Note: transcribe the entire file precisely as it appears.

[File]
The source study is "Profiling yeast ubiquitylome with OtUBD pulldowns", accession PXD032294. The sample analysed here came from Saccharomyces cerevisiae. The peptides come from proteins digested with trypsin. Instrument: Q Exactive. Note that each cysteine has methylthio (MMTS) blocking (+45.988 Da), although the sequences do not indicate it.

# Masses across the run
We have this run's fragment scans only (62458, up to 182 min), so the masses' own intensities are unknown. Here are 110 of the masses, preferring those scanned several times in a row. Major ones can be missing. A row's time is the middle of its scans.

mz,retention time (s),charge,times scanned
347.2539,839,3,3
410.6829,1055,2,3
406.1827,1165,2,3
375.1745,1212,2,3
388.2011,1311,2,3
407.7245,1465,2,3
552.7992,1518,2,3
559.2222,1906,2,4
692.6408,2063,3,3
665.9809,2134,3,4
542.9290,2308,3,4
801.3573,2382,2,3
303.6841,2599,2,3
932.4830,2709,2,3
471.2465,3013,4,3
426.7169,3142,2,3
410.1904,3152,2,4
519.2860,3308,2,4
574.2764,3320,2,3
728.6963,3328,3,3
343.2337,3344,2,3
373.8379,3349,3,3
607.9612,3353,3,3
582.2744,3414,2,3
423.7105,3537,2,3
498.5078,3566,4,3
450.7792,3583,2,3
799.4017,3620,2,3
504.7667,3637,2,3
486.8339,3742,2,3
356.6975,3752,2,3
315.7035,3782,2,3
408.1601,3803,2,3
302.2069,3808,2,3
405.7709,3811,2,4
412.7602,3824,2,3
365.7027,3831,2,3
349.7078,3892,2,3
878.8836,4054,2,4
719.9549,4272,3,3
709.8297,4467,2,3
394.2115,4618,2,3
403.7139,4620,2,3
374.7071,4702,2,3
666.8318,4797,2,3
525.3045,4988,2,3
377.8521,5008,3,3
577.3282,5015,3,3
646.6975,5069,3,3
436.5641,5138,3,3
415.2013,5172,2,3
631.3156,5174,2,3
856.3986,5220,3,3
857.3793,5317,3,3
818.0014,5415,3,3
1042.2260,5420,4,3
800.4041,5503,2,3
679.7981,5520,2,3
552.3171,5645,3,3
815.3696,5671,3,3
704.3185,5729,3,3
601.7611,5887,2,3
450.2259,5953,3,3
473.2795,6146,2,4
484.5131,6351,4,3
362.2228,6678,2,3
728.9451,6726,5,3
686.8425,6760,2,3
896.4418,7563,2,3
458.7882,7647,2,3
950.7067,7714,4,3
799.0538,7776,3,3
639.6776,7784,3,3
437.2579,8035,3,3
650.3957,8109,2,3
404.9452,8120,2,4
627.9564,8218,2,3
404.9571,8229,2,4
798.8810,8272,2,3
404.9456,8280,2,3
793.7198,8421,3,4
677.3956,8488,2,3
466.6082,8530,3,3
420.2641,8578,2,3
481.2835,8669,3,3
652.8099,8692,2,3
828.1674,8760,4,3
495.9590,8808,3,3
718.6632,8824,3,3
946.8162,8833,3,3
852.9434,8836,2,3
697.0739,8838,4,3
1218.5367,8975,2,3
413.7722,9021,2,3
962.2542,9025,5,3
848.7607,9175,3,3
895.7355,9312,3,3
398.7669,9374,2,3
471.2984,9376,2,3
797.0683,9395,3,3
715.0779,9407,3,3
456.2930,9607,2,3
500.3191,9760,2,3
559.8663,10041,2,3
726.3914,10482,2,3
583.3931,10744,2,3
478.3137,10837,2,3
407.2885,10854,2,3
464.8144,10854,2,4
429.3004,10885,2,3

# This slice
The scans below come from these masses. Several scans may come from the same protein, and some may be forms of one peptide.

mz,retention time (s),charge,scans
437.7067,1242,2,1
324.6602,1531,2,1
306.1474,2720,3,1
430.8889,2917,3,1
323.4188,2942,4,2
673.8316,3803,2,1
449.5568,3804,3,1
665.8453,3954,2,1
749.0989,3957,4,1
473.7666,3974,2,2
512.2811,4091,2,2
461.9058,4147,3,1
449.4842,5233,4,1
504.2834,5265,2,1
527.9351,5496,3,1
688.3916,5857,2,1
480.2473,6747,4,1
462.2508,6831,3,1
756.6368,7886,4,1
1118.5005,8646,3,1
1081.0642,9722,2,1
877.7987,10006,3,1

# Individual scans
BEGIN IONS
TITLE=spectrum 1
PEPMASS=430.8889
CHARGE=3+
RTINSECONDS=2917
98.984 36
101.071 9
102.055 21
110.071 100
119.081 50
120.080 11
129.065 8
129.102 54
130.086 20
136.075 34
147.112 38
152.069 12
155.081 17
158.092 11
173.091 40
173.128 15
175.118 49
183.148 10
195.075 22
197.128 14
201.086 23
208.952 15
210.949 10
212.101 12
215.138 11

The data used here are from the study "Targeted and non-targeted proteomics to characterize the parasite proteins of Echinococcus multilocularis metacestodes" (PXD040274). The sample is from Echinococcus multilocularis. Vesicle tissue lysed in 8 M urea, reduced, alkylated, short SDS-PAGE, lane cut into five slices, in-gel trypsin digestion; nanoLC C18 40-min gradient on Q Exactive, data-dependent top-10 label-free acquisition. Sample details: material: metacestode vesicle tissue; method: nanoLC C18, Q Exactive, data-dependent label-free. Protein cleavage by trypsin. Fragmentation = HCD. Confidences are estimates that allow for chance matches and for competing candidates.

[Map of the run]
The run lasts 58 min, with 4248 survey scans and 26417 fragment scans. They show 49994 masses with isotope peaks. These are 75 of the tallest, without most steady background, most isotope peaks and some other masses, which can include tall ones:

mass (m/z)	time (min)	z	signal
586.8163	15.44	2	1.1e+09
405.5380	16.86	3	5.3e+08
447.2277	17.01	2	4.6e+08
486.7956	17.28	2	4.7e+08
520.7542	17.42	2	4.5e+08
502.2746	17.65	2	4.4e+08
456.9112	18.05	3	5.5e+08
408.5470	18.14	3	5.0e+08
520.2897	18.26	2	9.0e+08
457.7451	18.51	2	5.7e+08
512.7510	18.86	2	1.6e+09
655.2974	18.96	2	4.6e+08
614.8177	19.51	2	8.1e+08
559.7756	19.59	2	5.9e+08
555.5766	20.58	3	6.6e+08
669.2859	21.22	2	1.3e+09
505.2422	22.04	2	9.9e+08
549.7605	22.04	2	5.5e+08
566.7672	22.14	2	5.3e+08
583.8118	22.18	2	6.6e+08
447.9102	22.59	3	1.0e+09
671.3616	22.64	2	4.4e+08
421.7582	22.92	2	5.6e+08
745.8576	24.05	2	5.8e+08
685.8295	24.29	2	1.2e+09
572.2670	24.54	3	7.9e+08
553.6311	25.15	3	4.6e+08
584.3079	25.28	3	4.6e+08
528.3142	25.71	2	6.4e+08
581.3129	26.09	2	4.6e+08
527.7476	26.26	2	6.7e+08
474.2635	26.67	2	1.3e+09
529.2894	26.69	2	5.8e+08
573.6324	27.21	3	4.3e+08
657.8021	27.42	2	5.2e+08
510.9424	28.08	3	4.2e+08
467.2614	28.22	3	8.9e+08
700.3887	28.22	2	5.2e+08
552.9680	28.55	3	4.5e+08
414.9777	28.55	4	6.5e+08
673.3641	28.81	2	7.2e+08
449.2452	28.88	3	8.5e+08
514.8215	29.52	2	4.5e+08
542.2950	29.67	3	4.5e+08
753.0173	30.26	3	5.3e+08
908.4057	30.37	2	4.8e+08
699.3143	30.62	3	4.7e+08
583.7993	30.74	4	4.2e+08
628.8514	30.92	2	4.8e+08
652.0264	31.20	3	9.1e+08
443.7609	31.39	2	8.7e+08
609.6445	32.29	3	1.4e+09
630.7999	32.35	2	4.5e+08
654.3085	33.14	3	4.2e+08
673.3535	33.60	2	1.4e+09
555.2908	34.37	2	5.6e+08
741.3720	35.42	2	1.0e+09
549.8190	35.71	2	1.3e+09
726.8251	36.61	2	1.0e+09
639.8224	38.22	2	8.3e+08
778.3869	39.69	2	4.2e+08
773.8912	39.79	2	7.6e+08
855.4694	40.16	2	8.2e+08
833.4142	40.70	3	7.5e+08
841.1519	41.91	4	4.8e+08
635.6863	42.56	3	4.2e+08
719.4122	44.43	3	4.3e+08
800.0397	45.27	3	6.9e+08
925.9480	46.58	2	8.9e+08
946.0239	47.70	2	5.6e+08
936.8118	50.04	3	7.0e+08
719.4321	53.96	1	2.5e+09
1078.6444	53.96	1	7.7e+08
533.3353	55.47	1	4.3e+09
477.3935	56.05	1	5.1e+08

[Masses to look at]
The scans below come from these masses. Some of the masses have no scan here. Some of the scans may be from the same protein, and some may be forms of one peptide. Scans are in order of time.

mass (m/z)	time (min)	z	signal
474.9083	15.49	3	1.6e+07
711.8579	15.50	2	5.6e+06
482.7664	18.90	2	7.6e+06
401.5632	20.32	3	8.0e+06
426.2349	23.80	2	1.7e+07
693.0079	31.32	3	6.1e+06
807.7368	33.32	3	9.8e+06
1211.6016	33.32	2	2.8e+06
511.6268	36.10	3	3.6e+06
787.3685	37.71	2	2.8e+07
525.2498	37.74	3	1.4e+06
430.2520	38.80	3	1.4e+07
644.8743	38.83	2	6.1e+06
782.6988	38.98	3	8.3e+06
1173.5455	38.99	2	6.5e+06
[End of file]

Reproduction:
The source study is "Profiling yeast ubiquitylome with OtUBD pulldowns", accession PXD032294. The sample analysed here came from Saccharomyces cerevisiae. The peptides come from proteins digested with trypsin. Instrument: Q Exactive. Note that each cysteine has methylthio (MMTS) blocking (+45.988 Da), although the sequences do not indicate it.

# Masses across the run
We have this run's fragment scans only (62458, up to 182 min), so the masses' own intensities are unknown. Here are 110 of the masses, preferring those scanned several times in a row. Major ones can be missing. A row's time is the middle of its scans.

mz,retention time (s),charge,times scanned
347.2539,839,3,3
410.6829,1055,2,3
406.1827,1165,2,3
375.1745,1212,2,3
388.2011,1311,2,3
407.7245,1465,2,3
552.7992,1518,2,3
559.2222,1906,2,4
692.6408,2063,3,3
665.9809,2134,3,4
542.9290,2308,3,4
801.3573,2382,2,3
303.6841,2599,2,3
932.4830,2709,2,3
471.2465,3013,4,3
426.7169,3142,2,3
410.1904,3152,2,4
519.2860,3308,2,4
574.2764,3320,2,3
728.6963,3328,3,3
343.2337,3344,2,3
373.8379,3349,3,3
607.9612,3353,3,3
582.2744,3414,2,3
423.7105,3537,2,3
498.5078,3566,4,3
450.7792,3583,2,3
799.4017,3620,2,3
504.7667,3637,2,3
486.8339,3742,2,3
356.6975,3752,2,3
315.7035,3782,2,3
408.1601,3803,2,3
302.2069,3808,2,3
405.7709,3811,2,4
412.7602,3824,2,3
365.7027,3831,2,3
349.7078,3892,2,3
878.8836,4054,2,4
719.9549,4272,3,3
709.8297,4467,2,3
394.2115,4618,2,3
403.7139,4620,2,3
374.7071,4702,2,3
666.8318,4797,2,3
525.3045,4988,2,3
377.8521,5008,3,3
577.3282,5015,3,3
646.6975,5069,3,3
436.5641,5138,3,3
415.2013,5172,2,3
631.3156,5174,2,3
856.3986,5220,3,3
857.3793,5317,3,3
818.0014,5415,3,3
1042.2260,5420,4,3
800.4041,5503,2,3
679.7981,5520,2,3
552.3171,5645,3,3
815.3696,5671,3,3
704.3185,5729,3,3
601.7611,5887,2,3
450.2259,5953,3,3
473.2795,6146,2,4
484.5131,6351,4,3
362.2228,6678,2,3
728.9451,6726,5,3
686.8425,6760,2,3
896.4418,7563,2,3
458.7882,7647,2,3
950.7067,7714,4,3
799.0538,7776,3,3
639.6776,7784,3,3
437.2579,8035,3,3
650.3957,8109,2,3
404.9452,8120,2,4
627.9564,8218,2,3
404.9571,8229,2,4
798.8810,8272,2,3
404.9456,8280,2,3
793.7198,8421,3,4
677.3956,8488,2,3
466.6082,8530,3,3
420.2641,8578,2,3
481.2835,8669,3,3
652.8099,8692,2,3
828.1674,8760,4,3
495.9590,8808,3,3
718.6632,8824,3,3
946.8162,8833,3,3
852.9434,8836,2,3
697.0739,8838,4,3
1218.5367,8975,2,3
413.7722,9021,2,3
962.2542,9025,5,3
848.7607,9175,3,3
895.7355,9312,3,3
398.7669,9374,2,3
471.2984,9376,2,3
797.0683,9395,3,3
715.0779,9407,3,3
456.2930,9607,2,3
500.3191,9760,2,3
559.8663,10041,2,3
726.3914,10482,2,3
583.3931,10744,2,3
478.3137,10837,2,3
407.2885,10854,2,3
464.8144,10854,2,4
429.3004,10885,2,3

# This slice
The scans below come from these masses. Several scans may come from the same protein, and some may be forms of one peptide.

mz,retention time (s),charge,scans
437.7067,1242,2,1
324.6602,1531,2,1
306.1474,2720,3,1
430.8889,2917,3,1
323.4188,2942,4,2
673.8316,3803,2,1
449.5568,3804,3,1
665.8453,3954,2,1
749.0989,3957,4,1
473.7666,3974,2,2
512.2811,4091,2,2
461.9058,4147,3,1
449.4842,5233,4,1
504.2834,5265,2,1
527.9351,5496,3,1
688.3916,5857,2,1
480.2473,6747,4,1
462.2508,6831,3,1
756.6368,7886,4,1
1118.5005,8646,3,1
1081.0642,9722,2,1
877.7987,10006,3,1

# Individual scans
BEGIN IONS
TITLE=spectrum 1
PEPMASS=430.8889
CHARGE=3+
RTINSECONDS=2917
98.984 36
101.071 9
102.055 21
110.071 100
119.081 50
120.080 11
129.065 8
129.102 54
130.086 20
136.075 34
147.112 38
152.069 12
155.081 17
158.092 11
173.091 40
173.128 15
175.118 49
183.148 10
195.075 22
197.128 14
201.086 23
208.952 15
210.949 10
212.101 12
215.138 11

The data used here are from the study "Targeted and non-targeted proteomics to characterize the parasite proteins of Echinococcus multilocularis metacestodes" (PXD040274). The sample is from Echinococcus multilocularis. Vesicle tissue lysed in 8 M urea, reduced, alkylated, short SDS-PAGE, lane cut into five slices, in-gel trypsin digestion; nanoLC C18 40-min gradient on Q Exactive, data-dependent top-10 label-free acquisition. Sample details: material: metacestode vesicle tissue; method: nanoLC C18, Q Exactive, data-dependent label-free. Protein cleavage by trypsin. Fragmentation = HCD. Confidences are estimates that allow for chance matches and for competing candidates.

[Map of the run]
The run lasts 58 min, with 4248 survey scans and 26417 fragment scans. They show 49994 masses with isotope peaks. These are 75 of the tallest, without most steady background, most isotope peaks and some other masses, which can include tall ones:

mass (m/z)	time (min)	z	signal
586.8163	15.44	2	1.1e+09
405.5380	16.86	3	5.3e+08
447.2277	17.01	2	4.6e+08
486.7956	17.28	2	4.7e+08
520.7542	17.42	2	4.5e+08
502.2746	17.65	2	4.4e+08
456.9112	18.05	3	5.5e+08
408.5470	18.14	3	5.0e+08
520.2897	18.26	2	9.0e+08
457.7451	18.51	2	5.7e+08
512.7510	18.86	2	1.6e+09
655.2974	18.96	2	4.6e+08
614.8177	19.51	2	8.1e+08
559.7756	19.59	2	5.9e+08
555.5766	20.58	3	6.6e+08
669.2859	21.22	2	1.3e+09
505.2422	22.04	2	9.9e+08
549.7605	22.04	2	5.5e+08
566.7672	22.14	2	5.3e+08
583.8118	22.18	2	6.6e+08
447.9102	22.59	3	1.0e+09
671.3616	22.64	2	4.4e+08
421.7582	22.92	2	5.6e+08
745.8576	24.05	2	5.8e+08
685.8295	24.29	2	1.2e+09
572.2670	24.54	3	7.9e+08
553.6311	25.15	3	4.6e+08
584.3079	25.28	3	4.6e+08
528.3142	25.71	2	6.4e+08
581.3129	26.09	2	4.6e+08
527.7476	26.26	2	6.7e+08
474.2635	26.67	2	1.3e+09
529.2894	26.69	2	5.8e+08
573.6324	27.21	3	4.3e+08
657.8021	27.42	2	5.2e+08
510.9424	28.08	3	4.2e+08
467.2614	28.22	3	8.9e+08
700.3887	28.22	2	5.2e+08
552.9680	28.55	3	4.5e+08
414.9777	28.55	4	6.5e+08
673.3641	28.81	2	7.2e+08
449.2452	28.88	3	8.5e+08
514.8215	29.52	2	4.5e+08
542.2950	29.67	3	4.5e+08
753.0173	30.26	3	5.3e+08
908.4057	30.37	2	4.8e+08
699.3143	30.62	3	4.7e+08
583.7993	30.74	4	4.2e+08
628.8514	30.92	2	4.8e+08
652.0264	31.20	3	9.1e+08
443.7609	31.39	2	8.7e+08
609.6445	32.29	3	1.4e+09
630.7999	32.35	2	4.5e+08
654.3085	33.14	3	4.2e+08
673.3535	33.60	2	1.4e+09
555.2908	34.37	2	5.6e+08
741.3720	35.42	2	1.0e+09
549.8190	35.71	2	1.3e+09
726.8251	36.61	2	1.0e+09
639.8224	38.22	2	8.3e+08
778.3869	39.69	2	4.2e+08
773.8912	39.79	2	7.6e+08
855.4694	40.16	2	8.2e+08
833.4142	40.70	3	7.5e+08
841.1519	41.91	4	4.8e+08
635.6863	42.56	3	4.2e+08
719.4122	44.43	3	4.3e+08
800.0397	45.27	3	6.9e+08
925.9480	46.58	2	8.9e+08
946.0239	47.70	2	5.6e+08
936.8118	50.04	3	7.0e+08
719.4321	53.96	1	2.5e+09
1078.6444	53.96	1	7.7e+08
533.3353	55.47	1	4.3e+09
477.3935	56.05	1	5.1e+08

[Masses to look at]
The scans below come from these masses. Some of the masses have no scan here. Some of the scans may be from the same protein, and some may be forms of one peptide. Scans are in order of time.

mass (m/z)	time (min)	z	signal
474.9083	15.49	3	1.6e+07
711.8579	15.50	2	5.6e+06
482.7664	18.90	2	7.6e+06
401.5632	20.32	3	8.0e+06
426.2349	23.80	2	1.7e+07
693.0079	31.32	3	6.1e+06
807.7368	33.32	3	9.8e+06
1211.6016	33.32	2	2.8e+06
511.6268	36.10	3	3.6e+06
787.3685	37.71	2	2.8e+07
525.2498	37.74	3	1.4e+06
430.2520	38.80	3	1.4e+07
644.8743	38.83	2	6.1e+06
782.6988	38.98	3	8.3e+06
1173.5455	38.99	2	6.5e+06